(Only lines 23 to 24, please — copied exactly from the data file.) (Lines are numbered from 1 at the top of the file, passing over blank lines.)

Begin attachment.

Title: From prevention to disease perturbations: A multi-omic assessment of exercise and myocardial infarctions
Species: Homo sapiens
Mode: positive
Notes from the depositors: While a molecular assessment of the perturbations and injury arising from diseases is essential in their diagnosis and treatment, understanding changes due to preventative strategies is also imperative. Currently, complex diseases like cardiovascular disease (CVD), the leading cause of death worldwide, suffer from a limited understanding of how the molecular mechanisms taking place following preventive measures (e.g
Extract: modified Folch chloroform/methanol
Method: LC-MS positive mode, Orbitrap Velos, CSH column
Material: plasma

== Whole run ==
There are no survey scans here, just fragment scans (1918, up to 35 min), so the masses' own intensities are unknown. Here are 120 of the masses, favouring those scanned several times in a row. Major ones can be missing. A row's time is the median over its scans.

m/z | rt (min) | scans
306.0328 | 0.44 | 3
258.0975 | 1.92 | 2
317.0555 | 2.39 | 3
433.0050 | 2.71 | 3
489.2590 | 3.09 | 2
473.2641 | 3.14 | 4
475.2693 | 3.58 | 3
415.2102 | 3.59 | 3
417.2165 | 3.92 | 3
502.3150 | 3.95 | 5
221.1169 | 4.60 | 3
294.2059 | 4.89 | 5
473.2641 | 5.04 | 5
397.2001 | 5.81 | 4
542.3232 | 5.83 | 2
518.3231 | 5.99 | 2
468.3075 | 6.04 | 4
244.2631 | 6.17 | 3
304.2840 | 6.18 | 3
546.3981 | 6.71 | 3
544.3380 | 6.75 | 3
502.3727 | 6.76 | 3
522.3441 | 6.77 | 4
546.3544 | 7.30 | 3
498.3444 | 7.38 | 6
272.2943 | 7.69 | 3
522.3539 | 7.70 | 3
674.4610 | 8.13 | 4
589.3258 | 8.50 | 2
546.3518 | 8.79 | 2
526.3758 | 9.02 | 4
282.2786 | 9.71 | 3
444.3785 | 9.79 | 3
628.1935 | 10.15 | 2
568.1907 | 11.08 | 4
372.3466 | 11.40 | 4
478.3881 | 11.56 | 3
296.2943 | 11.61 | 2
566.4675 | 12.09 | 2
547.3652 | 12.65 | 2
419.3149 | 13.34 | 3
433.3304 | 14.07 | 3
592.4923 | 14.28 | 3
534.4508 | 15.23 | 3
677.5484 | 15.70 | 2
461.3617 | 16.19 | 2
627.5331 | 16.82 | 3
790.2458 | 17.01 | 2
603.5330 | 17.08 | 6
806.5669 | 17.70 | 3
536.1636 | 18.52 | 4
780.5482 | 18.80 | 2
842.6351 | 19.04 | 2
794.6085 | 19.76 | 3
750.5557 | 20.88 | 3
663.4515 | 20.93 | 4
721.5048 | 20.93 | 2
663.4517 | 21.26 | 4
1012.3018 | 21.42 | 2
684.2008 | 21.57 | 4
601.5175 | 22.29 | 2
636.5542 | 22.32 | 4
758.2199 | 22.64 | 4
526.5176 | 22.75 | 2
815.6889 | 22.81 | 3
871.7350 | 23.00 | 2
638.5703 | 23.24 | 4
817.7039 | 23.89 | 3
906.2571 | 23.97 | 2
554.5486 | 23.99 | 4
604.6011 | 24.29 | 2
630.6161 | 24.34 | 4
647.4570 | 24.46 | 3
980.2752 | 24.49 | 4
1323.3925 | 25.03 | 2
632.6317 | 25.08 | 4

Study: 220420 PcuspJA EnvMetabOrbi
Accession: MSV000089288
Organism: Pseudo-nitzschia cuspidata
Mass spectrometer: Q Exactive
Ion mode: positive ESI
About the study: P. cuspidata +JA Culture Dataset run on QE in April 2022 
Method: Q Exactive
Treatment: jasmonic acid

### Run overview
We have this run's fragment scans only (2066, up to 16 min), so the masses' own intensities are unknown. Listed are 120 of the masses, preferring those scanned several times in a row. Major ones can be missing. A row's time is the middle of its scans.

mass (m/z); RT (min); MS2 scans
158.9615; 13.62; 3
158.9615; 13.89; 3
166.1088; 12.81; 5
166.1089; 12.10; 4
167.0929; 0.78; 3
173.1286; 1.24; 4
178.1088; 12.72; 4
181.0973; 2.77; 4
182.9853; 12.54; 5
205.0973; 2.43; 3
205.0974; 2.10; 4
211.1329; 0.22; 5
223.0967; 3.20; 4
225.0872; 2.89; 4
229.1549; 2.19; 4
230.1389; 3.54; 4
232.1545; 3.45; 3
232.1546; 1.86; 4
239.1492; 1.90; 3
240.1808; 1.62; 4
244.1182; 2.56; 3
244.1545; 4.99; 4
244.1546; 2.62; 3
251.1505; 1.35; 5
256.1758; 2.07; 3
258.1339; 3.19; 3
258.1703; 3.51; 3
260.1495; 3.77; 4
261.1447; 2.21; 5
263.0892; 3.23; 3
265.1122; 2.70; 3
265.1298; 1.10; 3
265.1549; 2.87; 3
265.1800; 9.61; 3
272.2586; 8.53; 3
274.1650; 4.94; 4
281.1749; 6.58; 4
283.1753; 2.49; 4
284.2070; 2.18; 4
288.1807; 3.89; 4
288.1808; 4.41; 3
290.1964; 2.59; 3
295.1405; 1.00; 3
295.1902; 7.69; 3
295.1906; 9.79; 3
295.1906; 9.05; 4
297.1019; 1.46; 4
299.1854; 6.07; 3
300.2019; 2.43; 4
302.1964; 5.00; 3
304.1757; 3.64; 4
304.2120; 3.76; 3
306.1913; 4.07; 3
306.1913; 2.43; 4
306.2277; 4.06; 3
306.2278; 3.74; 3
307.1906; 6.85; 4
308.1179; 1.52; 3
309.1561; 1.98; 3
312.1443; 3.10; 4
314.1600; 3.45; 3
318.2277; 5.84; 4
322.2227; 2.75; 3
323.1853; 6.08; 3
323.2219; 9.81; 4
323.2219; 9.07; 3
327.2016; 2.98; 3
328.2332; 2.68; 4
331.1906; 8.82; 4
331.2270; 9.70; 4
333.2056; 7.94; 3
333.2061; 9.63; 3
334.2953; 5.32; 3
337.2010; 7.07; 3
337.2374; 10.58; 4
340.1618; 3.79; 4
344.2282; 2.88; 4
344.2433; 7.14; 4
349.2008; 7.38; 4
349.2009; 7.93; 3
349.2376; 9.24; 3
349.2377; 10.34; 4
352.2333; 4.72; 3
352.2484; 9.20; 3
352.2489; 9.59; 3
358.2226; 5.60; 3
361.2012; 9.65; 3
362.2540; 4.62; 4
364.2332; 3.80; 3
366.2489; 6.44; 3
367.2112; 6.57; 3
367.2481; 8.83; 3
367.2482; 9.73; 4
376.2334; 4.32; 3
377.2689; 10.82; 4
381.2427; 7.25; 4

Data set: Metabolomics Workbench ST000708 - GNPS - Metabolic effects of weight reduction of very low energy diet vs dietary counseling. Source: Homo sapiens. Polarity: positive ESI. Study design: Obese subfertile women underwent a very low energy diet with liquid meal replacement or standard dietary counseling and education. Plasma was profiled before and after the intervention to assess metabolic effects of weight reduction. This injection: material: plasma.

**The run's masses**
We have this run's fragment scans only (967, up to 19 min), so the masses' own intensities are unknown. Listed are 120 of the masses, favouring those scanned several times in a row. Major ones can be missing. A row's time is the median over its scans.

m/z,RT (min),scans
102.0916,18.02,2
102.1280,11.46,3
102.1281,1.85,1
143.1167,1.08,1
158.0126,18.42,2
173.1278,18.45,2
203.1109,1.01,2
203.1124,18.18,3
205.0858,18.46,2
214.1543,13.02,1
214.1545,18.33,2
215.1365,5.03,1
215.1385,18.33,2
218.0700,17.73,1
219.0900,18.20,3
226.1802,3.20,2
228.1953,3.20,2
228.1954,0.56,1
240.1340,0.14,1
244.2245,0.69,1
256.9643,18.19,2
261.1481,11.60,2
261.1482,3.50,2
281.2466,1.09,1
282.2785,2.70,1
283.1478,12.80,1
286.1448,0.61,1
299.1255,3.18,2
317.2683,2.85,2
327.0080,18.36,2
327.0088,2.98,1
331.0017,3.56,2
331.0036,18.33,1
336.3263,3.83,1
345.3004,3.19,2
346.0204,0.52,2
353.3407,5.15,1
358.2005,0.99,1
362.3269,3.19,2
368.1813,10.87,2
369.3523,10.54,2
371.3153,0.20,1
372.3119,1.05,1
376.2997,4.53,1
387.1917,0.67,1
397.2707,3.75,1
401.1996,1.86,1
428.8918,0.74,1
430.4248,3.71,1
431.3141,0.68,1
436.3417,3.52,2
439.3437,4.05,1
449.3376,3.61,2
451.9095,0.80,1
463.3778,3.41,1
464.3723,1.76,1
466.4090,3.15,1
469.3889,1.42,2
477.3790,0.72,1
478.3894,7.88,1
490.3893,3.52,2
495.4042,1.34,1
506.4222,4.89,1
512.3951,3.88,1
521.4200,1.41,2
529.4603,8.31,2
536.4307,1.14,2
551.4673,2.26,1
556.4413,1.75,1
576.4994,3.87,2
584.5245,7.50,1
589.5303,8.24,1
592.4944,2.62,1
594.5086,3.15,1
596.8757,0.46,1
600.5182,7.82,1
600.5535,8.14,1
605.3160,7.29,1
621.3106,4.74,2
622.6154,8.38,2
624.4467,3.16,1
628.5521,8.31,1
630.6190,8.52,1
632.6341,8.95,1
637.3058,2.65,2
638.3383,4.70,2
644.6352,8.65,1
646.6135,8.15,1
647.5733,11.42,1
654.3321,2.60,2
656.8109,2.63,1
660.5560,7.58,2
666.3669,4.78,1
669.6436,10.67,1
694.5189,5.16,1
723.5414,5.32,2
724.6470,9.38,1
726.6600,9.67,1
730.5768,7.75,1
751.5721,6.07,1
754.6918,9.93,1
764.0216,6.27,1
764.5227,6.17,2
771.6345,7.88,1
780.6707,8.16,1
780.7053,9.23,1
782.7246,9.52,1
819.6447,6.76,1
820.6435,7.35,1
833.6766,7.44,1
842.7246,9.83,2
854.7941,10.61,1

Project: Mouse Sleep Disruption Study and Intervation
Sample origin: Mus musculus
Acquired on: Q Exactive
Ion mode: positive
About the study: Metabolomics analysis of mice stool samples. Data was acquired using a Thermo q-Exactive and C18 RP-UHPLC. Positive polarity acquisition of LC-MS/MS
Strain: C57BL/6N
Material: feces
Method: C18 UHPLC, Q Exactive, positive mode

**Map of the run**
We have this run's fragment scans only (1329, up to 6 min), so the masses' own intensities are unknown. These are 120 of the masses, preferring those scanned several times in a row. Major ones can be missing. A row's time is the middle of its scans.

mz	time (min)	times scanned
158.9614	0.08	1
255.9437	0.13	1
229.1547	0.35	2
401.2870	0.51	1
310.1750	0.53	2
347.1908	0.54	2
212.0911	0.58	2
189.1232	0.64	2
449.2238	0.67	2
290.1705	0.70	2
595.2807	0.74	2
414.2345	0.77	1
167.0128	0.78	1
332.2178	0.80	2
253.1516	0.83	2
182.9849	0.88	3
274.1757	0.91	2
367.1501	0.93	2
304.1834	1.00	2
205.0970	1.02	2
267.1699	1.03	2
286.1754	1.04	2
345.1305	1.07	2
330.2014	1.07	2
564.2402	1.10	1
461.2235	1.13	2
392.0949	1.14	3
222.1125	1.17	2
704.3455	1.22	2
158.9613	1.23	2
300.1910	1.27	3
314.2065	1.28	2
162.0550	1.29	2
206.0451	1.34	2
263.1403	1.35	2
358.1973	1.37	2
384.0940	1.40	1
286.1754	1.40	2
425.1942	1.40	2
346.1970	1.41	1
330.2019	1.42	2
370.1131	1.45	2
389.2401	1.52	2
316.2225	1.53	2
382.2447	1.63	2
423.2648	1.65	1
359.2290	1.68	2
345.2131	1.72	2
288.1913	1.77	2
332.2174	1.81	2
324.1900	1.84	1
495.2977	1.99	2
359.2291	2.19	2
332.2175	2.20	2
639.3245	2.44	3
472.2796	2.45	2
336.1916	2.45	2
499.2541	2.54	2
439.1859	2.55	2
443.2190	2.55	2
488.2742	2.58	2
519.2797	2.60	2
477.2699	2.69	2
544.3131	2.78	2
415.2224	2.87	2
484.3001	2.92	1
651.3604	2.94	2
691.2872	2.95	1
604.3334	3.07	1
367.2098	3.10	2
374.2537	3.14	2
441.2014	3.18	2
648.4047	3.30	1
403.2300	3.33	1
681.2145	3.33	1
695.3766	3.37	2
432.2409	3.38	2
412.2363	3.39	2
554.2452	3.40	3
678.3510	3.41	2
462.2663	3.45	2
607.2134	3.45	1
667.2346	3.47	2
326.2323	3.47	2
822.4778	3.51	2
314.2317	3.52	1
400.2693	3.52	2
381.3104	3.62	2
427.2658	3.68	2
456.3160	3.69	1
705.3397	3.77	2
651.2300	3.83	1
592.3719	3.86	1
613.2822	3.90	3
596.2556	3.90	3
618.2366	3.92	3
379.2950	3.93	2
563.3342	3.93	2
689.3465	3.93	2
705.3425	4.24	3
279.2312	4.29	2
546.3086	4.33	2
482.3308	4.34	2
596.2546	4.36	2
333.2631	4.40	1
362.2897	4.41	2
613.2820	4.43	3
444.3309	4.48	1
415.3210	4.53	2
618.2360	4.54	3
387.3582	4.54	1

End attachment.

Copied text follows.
473.2641 | 5.04 | 5
397.2001 | 5.81 | 4